Amazing news came from Crimea today. It's about the operation to lift paintings by Aivazovsky from the board of the steamer General Kotzebue, which sank over a century ago.
Our staff correspondent in Crimea, Artyom Kol, has the improbable details.
This is the exclusive footage of the underwater expedition "Neptune". Five amateur divers from Rostov-on-Don found a sunken ship off the western coast of Crimea, at Cape Tarkhankut. They made this video of their inspection of the double-deck ship from the 19th century, General Kotzebue, last year. It was then that fragments of paintings were found in one of the cabins.
Roman Dunaev, leader of the expedition "Neptune": "There were over ten paintings. We realized that there were two rows. There are also paintings covered with clay and shells. They'll probably be intact".
The wreckage of the 209-foot paddle steamer lay in the Black Sea for over 100 years at a depth of 131 feet. In 1895, the General Kotzebue collided with a frigate of the Black Sea Fleet, 12 miles off the coast.
The Neptune expedition has been carried out since 2015 by 30 people with the money of the Presidential Grants Foundation in the framework of the project Crimea — the Crossroads of Civilizations. Underwater archaeologists are looking for submerged ships, airplanes, and other artifacts of the past at the bottom of the Black Sea.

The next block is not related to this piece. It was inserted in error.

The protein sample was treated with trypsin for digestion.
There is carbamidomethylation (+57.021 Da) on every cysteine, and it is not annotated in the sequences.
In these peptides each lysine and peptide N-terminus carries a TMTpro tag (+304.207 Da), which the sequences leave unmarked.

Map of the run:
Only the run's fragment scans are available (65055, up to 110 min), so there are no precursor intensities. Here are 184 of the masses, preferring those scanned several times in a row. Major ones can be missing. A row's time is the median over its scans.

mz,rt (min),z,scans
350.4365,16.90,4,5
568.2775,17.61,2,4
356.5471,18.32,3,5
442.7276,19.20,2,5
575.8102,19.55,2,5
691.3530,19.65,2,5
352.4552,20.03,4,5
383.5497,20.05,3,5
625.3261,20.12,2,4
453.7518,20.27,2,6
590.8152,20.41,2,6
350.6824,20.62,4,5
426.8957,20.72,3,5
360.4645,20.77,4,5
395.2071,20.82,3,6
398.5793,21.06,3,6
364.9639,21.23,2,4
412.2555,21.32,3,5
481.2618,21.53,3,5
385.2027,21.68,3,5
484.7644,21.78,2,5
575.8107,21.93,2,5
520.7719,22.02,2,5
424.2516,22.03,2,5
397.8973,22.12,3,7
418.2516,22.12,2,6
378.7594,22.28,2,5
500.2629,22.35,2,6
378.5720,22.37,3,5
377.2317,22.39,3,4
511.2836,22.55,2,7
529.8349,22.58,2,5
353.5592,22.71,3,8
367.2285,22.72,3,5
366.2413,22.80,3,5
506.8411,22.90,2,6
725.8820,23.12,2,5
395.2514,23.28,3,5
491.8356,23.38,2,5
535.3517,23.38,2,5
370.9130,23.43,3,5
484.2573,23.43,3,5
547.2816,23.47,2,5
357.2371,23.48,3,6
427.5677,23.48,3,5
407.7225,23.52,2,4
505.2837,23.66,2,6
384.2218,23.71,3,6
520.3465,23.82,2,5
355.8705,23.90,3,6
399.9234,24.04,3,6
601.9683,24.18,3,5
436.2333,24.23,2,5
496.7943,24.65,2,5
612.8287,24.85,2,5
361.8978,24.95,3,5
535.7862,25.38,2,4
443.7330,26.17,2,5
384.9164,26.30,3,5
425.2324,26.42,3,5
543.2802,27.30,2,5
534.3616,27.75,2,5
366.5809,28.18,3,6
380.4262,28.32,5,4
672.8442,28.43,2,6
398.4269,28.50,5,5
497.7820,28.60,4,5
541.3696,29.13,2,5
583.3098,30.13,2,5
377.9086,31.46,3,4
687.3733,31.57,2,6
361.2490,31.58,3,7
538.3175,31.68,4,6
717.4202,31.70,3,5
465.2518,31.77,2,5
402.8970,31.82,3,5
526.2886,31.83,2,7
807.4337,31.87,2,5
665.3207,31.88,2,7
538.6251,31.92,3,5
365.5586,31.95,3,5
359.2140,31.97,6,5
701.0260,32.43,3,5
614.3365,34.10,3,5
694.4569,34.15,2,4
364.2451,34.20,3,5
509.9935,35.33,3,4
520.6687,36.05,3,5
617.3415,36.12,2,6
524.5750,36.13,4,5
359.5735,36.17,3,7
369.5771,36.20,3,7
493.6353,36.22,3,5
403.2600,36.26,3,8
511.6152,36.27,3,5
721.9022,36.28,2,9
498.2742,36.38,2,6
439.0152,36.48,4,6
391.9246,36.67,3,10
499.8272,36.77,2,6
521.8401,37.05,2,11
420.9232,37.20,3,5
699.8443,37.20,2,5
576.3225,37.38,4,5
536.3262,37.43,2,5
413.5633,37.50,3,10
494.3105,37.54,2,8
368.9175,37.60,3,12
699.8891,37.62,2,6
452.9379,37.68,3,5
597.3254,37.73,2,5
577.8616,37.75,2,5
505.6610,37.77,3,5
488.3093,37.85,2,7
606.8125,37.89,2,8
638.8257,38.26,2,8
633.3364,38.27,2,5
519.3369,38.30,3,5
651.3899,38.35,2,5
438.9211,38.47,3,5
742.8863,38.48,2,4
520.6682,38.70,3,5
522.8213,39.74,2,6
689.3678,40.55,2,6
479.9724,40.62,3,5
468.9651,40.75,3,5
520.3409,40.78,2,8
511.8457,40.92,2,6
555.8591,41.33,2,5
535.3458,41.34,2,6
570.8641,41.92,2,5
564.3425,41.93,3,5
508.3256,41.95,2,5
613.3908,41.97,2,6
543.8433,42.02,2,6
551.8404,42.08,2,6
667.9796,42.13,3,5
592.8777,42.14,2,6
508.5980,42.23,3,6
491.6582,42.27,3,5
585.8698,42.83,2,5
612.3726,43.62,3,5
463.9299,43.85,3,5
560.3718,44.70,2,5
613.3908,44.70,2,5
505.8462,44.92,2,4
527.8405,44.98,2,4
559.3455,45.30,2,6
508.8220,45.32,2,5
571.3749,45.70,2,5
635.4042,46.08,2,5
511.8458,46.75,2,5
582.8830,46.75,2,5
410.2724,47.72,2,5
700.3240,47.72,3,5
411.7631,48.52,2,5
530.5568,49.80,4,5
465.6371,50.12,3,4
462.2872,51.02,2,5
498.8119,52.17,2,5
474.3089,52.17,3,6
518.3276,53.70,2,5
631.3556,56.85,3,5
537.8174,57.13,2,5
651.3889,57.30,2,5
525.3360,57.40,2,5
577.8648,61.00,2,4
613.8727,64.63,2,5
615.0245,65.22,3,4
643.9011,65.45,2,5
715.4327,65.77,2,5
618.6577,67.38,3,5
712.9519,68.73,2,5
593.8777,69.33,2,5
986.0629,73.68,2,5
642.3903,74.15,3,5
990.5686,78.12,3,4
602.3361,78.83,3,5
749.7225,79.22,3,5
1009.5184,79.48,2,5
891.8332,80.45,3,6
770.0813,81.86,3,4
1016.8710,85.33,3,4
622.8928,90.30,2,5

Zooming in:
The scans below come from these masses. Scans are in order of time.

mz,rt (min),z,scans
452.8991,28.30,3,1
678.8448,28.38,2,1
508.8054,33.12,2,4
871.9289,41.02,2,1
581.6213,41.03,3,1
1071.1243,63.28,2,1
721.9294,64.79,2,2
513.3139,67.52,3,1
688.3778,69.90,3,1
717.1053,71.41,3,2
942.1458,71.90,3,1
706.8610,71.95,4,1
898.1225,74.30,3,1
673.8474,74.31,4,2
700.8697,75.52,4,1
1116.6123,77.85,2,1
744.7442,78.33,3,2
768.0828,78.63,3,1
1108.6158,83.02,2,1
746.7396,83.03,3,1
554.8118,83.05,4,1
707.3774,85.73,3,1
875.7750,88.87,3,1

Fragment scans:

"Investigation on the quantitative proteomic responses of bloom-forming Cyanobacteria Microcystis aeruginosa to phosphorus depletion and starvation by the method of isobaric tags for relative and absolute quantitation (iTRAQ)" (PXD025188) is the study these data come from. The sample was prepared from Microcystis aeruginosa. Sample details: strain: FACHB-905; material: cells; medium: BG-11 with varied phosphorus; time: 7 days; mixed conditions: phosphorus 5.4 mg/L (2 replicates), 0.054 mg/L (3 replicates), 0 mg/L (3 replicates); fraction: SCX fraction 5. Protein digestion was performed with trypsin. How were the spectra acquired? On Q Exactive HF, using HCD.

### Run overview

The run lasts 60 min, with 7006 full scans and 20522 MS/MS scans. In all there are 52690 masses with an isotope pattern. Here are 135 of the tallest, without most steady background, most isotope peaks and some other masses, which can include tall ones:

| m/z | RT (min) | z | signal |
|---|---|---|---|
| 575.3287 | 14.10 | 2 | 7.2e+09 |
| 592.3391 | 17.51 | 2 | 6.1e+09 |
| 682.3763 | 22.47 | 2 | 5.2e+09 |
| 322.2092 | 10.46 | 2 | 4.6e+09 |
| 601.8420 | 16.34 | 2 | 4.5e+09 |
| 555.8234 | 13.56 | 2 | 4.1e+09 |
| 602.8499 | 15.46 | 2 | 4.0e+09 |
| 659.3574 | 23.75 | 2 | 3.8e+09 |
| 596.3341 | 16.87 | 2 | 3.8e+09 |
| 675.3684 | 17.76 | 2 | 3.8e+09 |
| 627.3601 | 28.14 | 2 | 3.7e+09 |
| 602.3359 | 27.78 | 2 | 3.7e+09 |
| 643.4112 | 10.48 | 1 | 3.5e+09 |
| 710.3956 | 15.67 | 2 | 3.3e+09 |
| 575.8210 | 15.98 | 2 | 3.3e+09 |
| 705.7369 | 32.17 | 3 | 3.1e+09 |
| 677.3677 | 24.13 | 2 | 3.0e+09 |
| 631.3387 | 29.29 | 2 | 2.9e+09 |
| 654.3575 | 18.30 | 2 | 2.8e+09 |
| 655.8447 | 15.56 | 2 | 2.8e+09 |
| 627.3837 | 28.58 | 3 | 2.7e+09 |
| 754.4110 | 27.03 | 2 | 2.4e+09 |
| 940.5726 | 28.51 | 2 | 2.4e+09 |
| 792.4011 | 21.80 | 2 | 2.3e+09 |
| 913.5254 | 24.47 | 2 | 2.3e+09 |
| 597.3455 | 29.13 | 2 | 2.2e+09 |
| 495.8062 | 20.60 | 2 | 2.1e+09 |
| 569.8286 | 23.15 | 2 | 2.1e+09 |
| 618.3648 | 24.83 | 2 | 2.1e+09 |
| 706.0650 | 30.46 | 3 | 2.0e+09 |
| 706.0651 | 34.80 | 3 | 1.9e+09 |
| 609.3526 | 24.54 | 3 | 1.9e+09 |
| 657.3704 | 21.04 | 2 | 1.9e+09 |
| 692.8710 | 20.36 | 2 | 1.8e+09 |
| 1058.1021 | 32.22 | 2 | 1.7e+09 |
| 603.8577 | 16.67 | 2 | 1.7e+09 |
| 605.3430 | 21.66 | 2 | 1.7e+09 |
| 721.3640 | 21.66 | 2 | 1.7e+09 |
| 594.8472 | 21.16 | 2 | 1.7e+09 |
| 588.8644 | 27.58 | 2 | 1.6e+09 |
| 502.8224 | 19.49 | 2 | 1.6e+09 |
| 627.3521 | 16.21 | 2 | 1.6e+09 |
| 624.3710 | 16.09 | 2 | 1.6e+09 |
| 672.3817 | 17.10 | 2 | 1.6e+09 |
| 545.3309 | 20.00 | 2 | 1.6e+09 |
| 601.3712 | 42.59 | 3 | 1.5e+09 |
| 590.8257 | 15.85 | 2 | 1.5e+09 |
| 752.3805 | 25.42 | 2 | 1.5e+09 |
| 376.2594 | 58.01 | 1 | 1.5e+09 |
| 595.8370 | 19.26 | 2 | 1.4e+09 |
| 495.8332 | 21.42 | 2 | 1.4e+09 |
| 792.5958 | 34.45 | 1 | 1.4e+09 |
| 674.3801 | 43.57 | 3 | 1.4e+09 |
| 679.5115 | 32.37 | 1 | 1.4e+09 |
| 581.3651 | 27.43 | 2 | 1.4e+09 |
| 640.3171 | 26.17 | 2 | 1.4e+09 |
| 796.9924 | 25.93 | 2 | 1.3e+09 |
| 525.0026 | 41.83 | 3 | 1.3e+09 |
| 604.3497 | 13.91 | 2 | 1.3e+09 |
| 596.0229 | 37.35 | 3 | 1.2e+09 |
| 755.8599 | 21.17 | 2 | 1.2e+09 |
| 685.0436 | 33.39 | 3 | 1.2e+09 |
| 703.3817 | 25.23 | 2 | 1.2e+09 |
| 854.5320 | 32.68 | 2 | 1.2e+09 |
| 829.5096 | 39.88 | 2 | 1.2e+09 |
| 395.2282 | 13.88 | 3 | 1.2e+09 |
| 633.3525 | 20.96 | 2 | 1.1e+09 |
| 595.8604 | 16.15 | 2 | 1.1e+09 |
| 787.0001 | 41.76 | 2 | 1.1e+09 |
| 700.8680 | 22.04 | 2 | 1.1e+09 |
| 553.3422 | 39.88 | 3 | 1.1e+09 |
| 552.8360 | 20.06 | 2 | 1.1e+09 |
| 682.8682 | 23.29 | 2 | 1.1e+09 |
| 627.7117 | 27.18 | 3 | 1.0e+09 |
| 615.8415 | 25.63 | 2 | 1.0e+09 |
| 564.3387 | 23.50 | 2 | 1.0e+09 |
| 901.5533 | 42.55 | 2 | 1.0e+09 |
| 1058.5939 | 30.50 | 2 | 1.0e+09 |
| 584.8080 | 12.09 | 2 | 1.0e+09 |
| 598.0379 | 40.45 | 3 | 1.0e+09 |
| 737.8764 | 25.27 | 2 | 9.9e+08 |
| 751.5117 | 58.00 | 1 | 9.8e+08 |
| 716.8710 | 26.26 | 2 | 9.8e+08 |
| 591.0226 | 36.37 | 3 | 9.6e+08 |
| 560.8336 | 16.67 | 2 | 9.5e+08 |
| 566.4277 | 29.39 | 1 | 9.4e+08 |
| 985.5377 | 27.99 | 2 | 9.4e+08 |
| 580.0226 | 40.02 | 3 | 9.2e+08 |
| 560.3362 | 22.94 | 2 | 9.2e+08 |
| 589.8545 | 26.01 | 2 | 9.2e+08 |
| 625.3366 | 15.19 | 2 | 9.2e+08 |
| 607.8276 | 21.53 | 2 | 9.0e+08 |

The expensive interior of a civilian ship is still impressive. There are porcelain sinks, carved furniture, and unique tiles on the deck. But the most important thing is the paintings, possibly belonging to the brush of the great artist Ivan Aivazovsky.
Roman Dunaev: "He lived and worked on the Kotzebue. It's quite possible that he painted some pictures and gave them to the captain of the vessel".
The steamer was the first vessel to pass through the newly opened Suez Canal. From history, we know that in the middle of the 19th-century Russian artist Ivan Aivazovsky traveled on it. Most likely, the artist painted pictures during the expedition.
Judging by the divers' video, it's extremely difficult to make out what's in the paintings because of a thick layer of clay. Therefore, it isn't possible right now to lift the works of art to the surface.
Roman Dunaev: "We hope that together with archeologists and restoration artists from Crimea, for example, we'll lift some fragments and hand them over for restoration".
The team of divers from Rostov plans to go on a new expedition to the steamer General Kotzebue to explore the pictures once again in a month.
Artyom Kol, Veronika Bogma, Anton Fedotov, Dmitry Fedorchenko, and Nikita Kalchenko for VESTI on Saturday from Crimea.